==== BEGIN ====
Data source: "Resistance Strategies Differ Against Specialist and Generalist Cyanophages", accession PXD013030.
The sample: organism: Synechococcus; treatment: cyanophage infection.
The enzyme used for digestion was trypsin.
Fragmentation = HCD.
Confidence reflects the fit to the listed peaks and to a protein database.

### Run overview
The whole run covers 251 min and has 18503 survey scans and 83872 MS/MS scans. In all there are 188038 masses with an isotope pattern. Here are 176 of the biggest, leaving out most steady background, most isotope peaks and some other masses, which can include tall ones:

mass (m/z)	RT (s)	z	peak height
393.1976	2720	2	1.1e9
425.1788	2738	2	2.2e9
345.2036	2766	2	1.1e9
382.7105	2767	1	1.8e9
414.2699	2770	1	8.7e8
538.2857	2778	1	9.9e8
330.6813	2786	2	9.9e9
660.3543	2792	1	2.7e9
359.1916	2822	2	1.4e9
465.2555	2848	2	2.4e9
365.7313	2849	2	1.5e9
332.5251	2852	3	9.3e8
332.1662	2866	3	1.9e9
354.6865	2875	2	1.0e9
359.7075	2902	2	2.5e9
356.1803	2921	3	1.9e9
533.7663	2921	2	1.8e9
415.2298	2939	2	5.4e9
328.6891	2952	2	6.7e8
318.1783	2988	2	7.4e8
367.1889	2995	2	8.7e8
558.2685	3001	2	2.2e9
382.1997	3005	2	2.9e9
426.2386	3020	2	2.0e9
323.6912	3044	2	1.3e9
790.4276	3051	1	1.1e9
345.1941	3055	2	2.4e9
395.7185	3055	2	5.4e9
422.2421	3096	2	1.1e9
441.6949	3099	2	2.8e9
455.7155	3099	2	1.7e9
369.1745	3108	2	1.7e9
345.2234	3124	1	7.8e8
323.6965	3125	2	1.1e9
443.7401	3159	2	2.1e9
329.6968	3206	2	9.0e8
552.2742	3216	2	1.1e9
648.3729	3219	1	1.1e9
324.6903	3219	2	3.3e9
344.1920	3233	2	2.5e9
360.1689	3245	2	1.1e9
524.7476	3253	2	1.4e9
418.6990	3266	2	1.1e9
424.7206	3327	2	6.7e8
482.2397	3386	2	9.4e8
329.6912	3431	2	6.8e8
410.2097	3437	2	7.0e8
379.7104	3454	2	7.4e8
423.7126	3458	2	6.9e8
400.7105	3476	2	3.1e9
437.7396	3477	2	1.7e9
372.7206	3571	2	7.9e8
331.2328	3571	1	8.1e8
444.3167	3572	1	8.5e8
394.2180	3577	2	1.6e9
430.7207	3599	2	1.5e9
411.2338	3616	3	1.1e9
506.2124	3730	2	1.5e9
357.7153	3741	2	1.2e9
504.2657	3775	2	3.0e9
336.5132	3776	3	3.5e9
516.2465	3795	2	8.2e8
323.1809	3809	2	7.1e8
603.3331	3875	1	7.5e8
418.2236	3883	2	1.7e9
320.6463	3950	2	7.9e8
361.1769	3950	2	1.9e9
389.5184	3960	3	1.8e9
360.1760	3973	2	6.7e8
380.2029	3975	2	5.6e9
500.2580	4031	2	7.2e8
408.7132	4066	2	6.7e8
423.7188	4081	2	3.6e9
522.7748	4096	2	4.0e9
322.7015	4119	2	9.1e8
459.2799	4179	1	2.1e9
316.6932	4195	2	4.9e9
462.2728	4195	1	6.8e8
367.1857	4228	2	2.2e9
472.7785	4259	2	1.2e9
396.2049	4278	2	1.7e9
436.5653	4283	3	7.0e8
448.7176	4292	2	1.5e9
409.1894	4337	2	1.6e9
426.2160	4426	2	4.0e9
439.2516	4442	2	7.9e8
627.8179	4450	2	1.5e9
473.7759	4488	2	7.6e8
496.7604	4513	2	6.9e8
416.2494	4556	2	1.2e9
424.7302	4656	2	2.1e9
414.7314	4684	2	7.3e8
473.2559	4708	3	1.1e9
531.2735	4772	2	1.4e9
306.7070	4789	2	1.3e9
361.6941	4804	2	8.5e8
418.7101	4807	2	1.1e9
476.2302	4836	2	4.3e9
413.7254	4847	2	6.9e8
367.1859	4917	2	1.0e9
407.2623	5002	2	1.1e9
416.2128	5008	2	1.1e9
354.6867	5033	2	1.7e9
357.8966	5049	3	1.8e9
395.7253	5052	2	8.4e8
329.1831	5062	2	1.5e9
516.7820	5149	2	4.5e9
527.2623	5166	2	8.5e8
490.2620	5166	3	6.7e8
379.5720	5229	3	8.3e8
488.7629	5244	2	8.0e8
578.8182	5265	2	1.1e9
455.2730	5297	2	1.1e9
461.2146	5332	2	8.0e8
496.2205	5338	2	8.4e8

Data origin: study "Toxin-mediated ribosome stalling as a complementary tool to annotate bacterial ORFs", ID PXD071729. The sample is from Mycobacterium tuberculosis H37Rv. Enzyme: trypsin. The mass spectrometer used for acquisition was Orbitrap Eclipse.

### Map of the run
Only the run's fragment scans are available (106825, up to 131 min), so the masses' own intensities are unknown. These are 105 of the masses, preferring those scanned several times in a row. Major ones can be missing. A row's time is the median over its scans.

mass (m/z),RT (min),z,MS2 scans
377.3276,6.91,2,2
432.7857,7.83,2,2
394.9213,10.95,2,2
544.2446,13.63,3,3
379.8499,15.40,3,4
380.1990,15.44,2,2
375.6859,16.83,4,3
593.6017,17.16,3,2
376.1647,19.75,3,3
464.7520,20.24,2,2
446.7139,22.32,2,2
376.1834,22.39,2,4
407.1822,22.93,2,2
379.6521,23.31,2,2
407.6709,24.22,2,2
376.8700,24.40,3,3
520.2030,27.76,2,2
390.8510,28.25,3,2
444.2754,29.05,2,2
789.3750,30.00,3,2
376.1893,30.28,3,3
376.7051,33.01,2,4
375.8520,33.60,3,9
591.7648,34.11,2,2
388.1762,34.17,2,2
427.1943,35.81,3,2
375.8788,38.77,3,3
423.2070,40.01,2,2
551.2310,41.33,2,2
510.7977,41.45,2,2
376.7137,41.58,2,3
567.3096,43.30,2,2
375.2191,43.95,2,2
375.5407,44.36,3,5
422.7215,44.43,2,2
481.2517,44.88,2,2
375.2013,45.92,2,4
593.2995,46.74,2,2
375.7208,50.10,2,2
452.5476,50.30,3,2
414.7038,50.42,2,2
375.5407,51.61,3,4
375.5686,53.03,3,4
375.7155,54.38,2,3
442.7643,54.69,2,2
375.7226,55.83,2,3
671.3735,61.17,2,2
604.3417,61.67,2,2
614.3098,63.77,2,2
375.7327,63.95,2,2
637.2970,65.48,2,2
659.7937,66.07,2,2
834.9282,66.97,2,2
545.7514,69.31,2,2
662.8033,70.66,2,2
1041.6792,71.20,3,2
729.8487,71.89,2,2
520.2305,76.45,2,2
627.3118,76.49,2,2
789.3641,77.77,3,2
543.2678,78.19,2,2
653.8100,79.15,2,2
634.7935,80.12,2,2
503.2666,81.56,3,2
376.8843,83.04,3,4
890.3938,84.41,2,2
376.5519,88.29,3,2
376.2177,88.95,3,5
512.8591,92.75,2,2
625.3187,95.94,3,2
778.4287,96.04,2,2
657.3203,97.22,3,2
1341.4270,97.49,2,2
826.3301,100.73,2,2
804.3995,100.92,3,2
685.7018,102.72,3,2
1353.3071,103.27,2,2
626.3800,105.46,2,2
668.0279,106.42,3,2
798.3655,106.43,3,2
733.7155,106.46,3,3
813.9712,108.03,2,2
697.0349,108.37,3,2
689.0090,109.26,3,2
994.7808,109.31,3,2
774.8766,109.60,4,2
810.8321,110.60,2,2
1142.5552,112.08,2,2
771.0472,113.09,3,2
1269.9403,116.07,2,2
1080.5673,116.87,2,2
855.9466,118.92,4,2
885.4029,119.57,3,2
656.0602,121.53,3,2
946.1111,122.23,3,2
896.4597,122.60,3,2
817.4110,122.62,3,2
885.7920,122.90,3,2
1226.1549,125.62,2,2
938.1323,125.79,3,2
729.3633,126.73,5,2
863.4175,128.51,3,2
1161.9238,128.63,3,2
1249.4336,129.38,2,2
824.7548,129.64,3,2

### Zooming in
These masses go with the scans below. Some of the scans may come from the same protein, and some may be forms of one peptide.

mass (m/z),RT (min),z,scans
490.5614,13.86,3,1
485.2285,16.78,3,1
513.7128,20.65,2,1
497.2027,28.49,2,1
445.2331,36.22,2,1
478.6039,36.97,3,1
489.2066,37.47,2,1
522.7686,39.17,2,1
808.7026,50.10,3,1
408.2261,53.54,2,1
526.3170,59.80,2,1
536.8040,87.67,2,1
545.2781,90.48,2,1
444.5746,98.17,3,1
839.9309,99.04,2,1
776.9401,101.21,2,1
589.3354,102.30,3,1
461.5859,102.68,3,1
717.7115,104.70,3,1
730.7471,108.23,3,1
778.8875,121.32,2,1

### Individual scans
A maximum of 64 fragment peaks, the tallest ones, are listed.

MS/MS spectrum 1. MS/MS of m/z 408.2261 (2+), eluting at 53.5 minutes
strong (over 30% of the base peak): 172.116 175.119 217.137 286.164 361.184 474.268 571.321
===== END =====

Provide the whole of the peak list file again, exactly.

Data source: "Resistance Strategies Differ Against Specialist and Generalist Cyanophages", accession PXD013030.
The sample: organism: Synechococcus; treatment: cyanophage infection.
The enzyme used for digestion was trypsin.
Fragmentation = HCD.
Confidence reflects the fit to the listed peaks and to a protein database.

### Run overview
The whole run covers 251 min and has 18503 survey scans and 83872 MS/MS scans. In all there are 188038 masses with an isotope pattern. Here are 176 of the biggest, leaving out most steady background, most isotope peaks and some other masses, which can include tall ones:

mass (m/z)	RT (s)	z	peak height
393.1976	2720	2	1.1e9
425.1788	2738	2	2.2e9
345.2036	2766	2	1.1e9
382.7105	2767	1	1.8e9
414.2699	2770	1	8.7e8
538.2857	2778	1	9.9e8
330.6813	2786	2	9.9e9
660.3543	2792	1	2.7e9
359.1916	2822	2	1.4e9
465.2555	2848	2	2.4e9
365.7313	2849	2	1.5e9
332.5251	2852	3	9.3e8
332.1662	2866	3	1.9e9
354.6865	2875	2	1.0e9
359.7075	2902	2	2.5e9
356.1803	2921	3	1.9e9
533.7663	2921	2	1.8e9
415.2298	2939	2	5.4e9
328.6891	2952	2	6.7e8
318.1783	2988	2	7.4e8
367.1889	2995	2	8.7e8
558.2685	3001	2	2.2e9
382.1997	3005	2	2.9e9
426.2386	3020	2	2.0e9
323.6912	3044	2	1.3e9
790.4276	3051	1	1.1e9
345.1941	3055	2	2.4e9
395.7185	3055	2	5.4e9
422.2421	3096	2	1.1e9
441.6949	3099	2	2.8e9
455.7155	3099	2	1.7e9
369.1745	3108	2	1.7e9
345.2234	3124	1	7.8e8
323.6965	3125	2	1.1e9
443.7401	3159	2	2.1e9
329.6968	3206	2	9.0e8
552.2742	3216	2	1.1e9
648.3729	3219	1	1.1e9
324.6903	3219	2	3.3e9
344.1920	3233	2	2.5e9
360.1689	3245	2	1.1e9
524.7476	3253	2	1.4e9
418.6990	3266	2	1.1e9
424.7206	3327	2	6.7e8
482.2397	3386	2	9.4e8
329.6912	3431	2	6.8e8
410.2097	3437	2	7.0e8
379.7104	3454	2	7.4e8
423.7126	3458	2	6.9e8
400.7105	3476	2	3.1e9
437.7396	3477	2	1.7e9
372.7206	3571	2	7.9e8
331.2328	3571	1	8.1e8
444.3167	3572	1	8.5e8
394.2180	3577	2	1.6e9
430.7207	3599	2	1.5e9
411.2338	3616	3	1.1e9
506.2124	3730	2	1.5e9
357.7153	3741	2	1.2e9
504.2657	3775	2	3.0e9
336.5132	3776	3	3.5e9
516.2465	3795	2	8.2e8
323.1809	3809	2	7.1e8
603.3331	3875	1	7.5e8
418.2236	3883	2	1.7e9
320.6463	3950	2	7.9e8
361.1769	3950	2	1.9e9
389.5184	3960	3	1.8e9
360.1760	3973	2	6.7e8
380.2029	3975	2	5.6e9
500.2580	4031	2	7.2e8
408.7132	4066	2	6.7e8
423.7188	4081	2	3.6e9
522.7748	4096	2	4.0e9
322.7015	4119	2	9.1e8
459.2799	4179	1	2.1e9
316.6932	4195	2	4.9e9
462.2728	4195	1	6.8e8
367.1857	4228	2	2.2e9
472.7785	4259	2	1.2e9
396.2049	4278	2	1.7e9
436.5653	4283	3	7.0e8
448.7176	4292	2	1.5e9
409.1894	4337	2	1.6e9
426.2160	4426	2	4.0e9
439.2516	4442	2	7.9e8
627.8179	4450	2	1.5e9
473.7759	4488	2	7.6e8
496.7604	4513	2	6.9e8
416.2494	4556	2	1.2e9
424.7302	4656	2	2.1e9
414.7314	4684	2	7.3e8
473.2559	4708	3	1.1e9
531.2735	4772	2	1.4e9
306.7070	4789	2	1.3e9
361.6941	4804	2	8.5e8
418.7101	4807	2	1.1e9
476.2302	4836	2	4.3e9
413.7254	4847	2	6.9e8
367.1859	4917	2	1.0e9
407.2623	5002	2	1.1e9
416.2128	5008	2	1.1e9
354.6867	5033	2	1.7e9
357.8966	5049	3	1.8e9
395.7253	5052	2	8.4e8
329.1831	5062	2	1.5e9
516.7820	5149	2	4.5e9
527.2623	5166	2	8.5e8
490.2620	5166	3	6.7e8
379.5720	5229	3	8.3e8
488.7629	5244	2	8.0e8
578.8182	5265	2	1.1e9
455.2730	5297	2	1.1e9
461.2146	5332	2	8.0e8
496.2205	5338	2	8.4e8

Data origin: study "Toxin-mediated ribosome stalling as a complementary tool to annotate bacterial ORFs", ID PXD071729. The sample is from Mycobacterium tuberculosis H37Rv. Enzyme: trypsin. The mass spectrometer used for acquisition was Orbitrap Eclipse.

### Map of the run
Only the run's fragment scans are available (106825, up to 131 min), so the masses' own intensities are unknown. These are 105 of the masses, preferring those scanned several times in a row. Major ones can be missing. A row's time is the median over its scans.

mass (m/z),RT (min),z,MS2 scans
377.3276,6.91,2,2
432.7857,7.83,2,2
394.9213,10.95,2,2
544.2446,13.63,3,3
379.8499,15.40,3,4
380.1990,15.44,2,2
375.6859,16.83,4,3
593.6017,17.16,3,2
376.1647,19.75,3,3
464.7520,20.24,2,2
446.7139,22.32,2,2
376.1834,22.39,2,4
407.1822,22.93,2,2
379.6521,23.31,2,2
407.6709,24.22,2,2
376.8700,24.40,3,3
520.2030,27.76,2,2
390.8510,28.25,3,2
444.2754,29.05,2,2
789.3750,30.00,3,2
376.1893,30.28,3,3
376.7051,33.01,2,4
375.8520,33.60,3,9
591.7648,34.11,2,2
388.1762,34.17,2,2
427.1943,35.81,3,2
375.8788,38.77,3,3
423.2070,40.01,2,2
551.2310,41.33,2,2
510.7977,41.45,2,2
376.7137,41.58,2,3
567.3096,43.30,2,2
375.2191,43.95,2,2
375.5407,44.36,3,5
422.7215,44.43,2,2
481.2517,44.88,2,2
375.2013,45.92,2,4
593.2995,46.74,2,2
375.7208,50.10,2,2
452.5476,50.30,3,2
414.7038,50.42,2,2
375.5407,51.61,3,4
375.5686,53.03,3,4
375.7155,54.38,2,3
442.7643,54.69,2,2
375.7226,55.83,2,3
671.3735,61.17,2,2
604.3417,61.67,2,2
614.3098,63.77,2,2
375.7327,63.95,2,2
637.2970,65.48,2,2
659.7937,66.07,2,2
834.9282,66.97,2,2
545.7514,69.31,2,2
662.8033,70.66,2,2
1041.6792,71.20,3,2
729.8487,71.89,2,2
520.2305,76.45,2,2
627.3118,76.49,2,2
789.3641,77.77,3,2
543.2678,78.19,2,2
653.8100,79.15,2,2
634.7935,80.12,2,2
503.2666,81.56,3,2
376.8843,83.04,3,4
890.3938,84.41,2,2
376.5519,88.29,3,2
376.2177,88.95,3,5
512.8591,92.75,2,2
625.3187,95.94,3,2
778.4287,96.04,2,2
657.3203,97.22,3,2
1341.4270,97.49,2,2
826.3301,100.73,2,2
804.3995,100.92,3,2
685.7018,102.72,3,2
1353.3071,103.27,2,2
626.3800,105.46,2,2
668.0279,106.42,3,2
798.3655,106.43,3,2
733.7155,106.46,3,3
813.9712,108.03,2,2
697.0349,108.37,3,2
689.0090,109.26,3,2
994.7808,109.31,3,2
774.8766,109.60,4,2
810.8321,110.60,2,2
1142.5552,112.08,2,2
771.0472,113.09,3,2
1269.9403,116.07,2,2
1080.5673,116.87,2,2
855.9466,118.92,4,2
885.4029,119.57,3,2
656.0602,121.53,3,2
946.1111,122.23,3,2
896.4597,122.60,3,2
817.4110,122.62,3,2
885.7920,122.90,3,2
1226.1549,125.62,2,2
938.1323,125.79,3,2
729.3633,126.73,5,2
863.4175,128.51,3,2
1161.9238,128.63,3,2
1249.4336,129.38,2,2
824.7548,129.64,3,2

### Zooming in
These masses go with the scans below. Some of the scans may come from the same protein, and some may be forms of one peptide.

mass (m/z),RT (min),z,scans
490.5614,13.86,3,1
485.2285,16.78,3,1
513.7128,20.65,2,1
497.2027,28.49,2,1
445.2331,36.22,2,1
478.6039,36.97,3,1
489.2066,37.47,2,1
522.7686,39.17,2,1
808.7026,50.10,3,1
408.2261,53.54,2,1
526.3170,59.80,2,1
536.8040,87.67,2,1
545.2781,90.48,2,1
444.5746,98.17,3,1
839.9309,99.04,2,1
776.9401,101.21,2,1
589.3354,102.30,3,1
461.5859,102.68,3,1
717.7115,104.70,3,1
730.7471,108.23,3,1
778.8875,121.32,2,1

### Individual scans
A maximum of 64 fragment peaks, the tallest ones, are listed.

MS/MS spectrum 1. MS/MS of m/z 408.2261 (2+), eluting at 53.5 minutes
strong (over 30% of the base peak): 172.116 175.119 217.137 286.164 361.184 474.268 571.321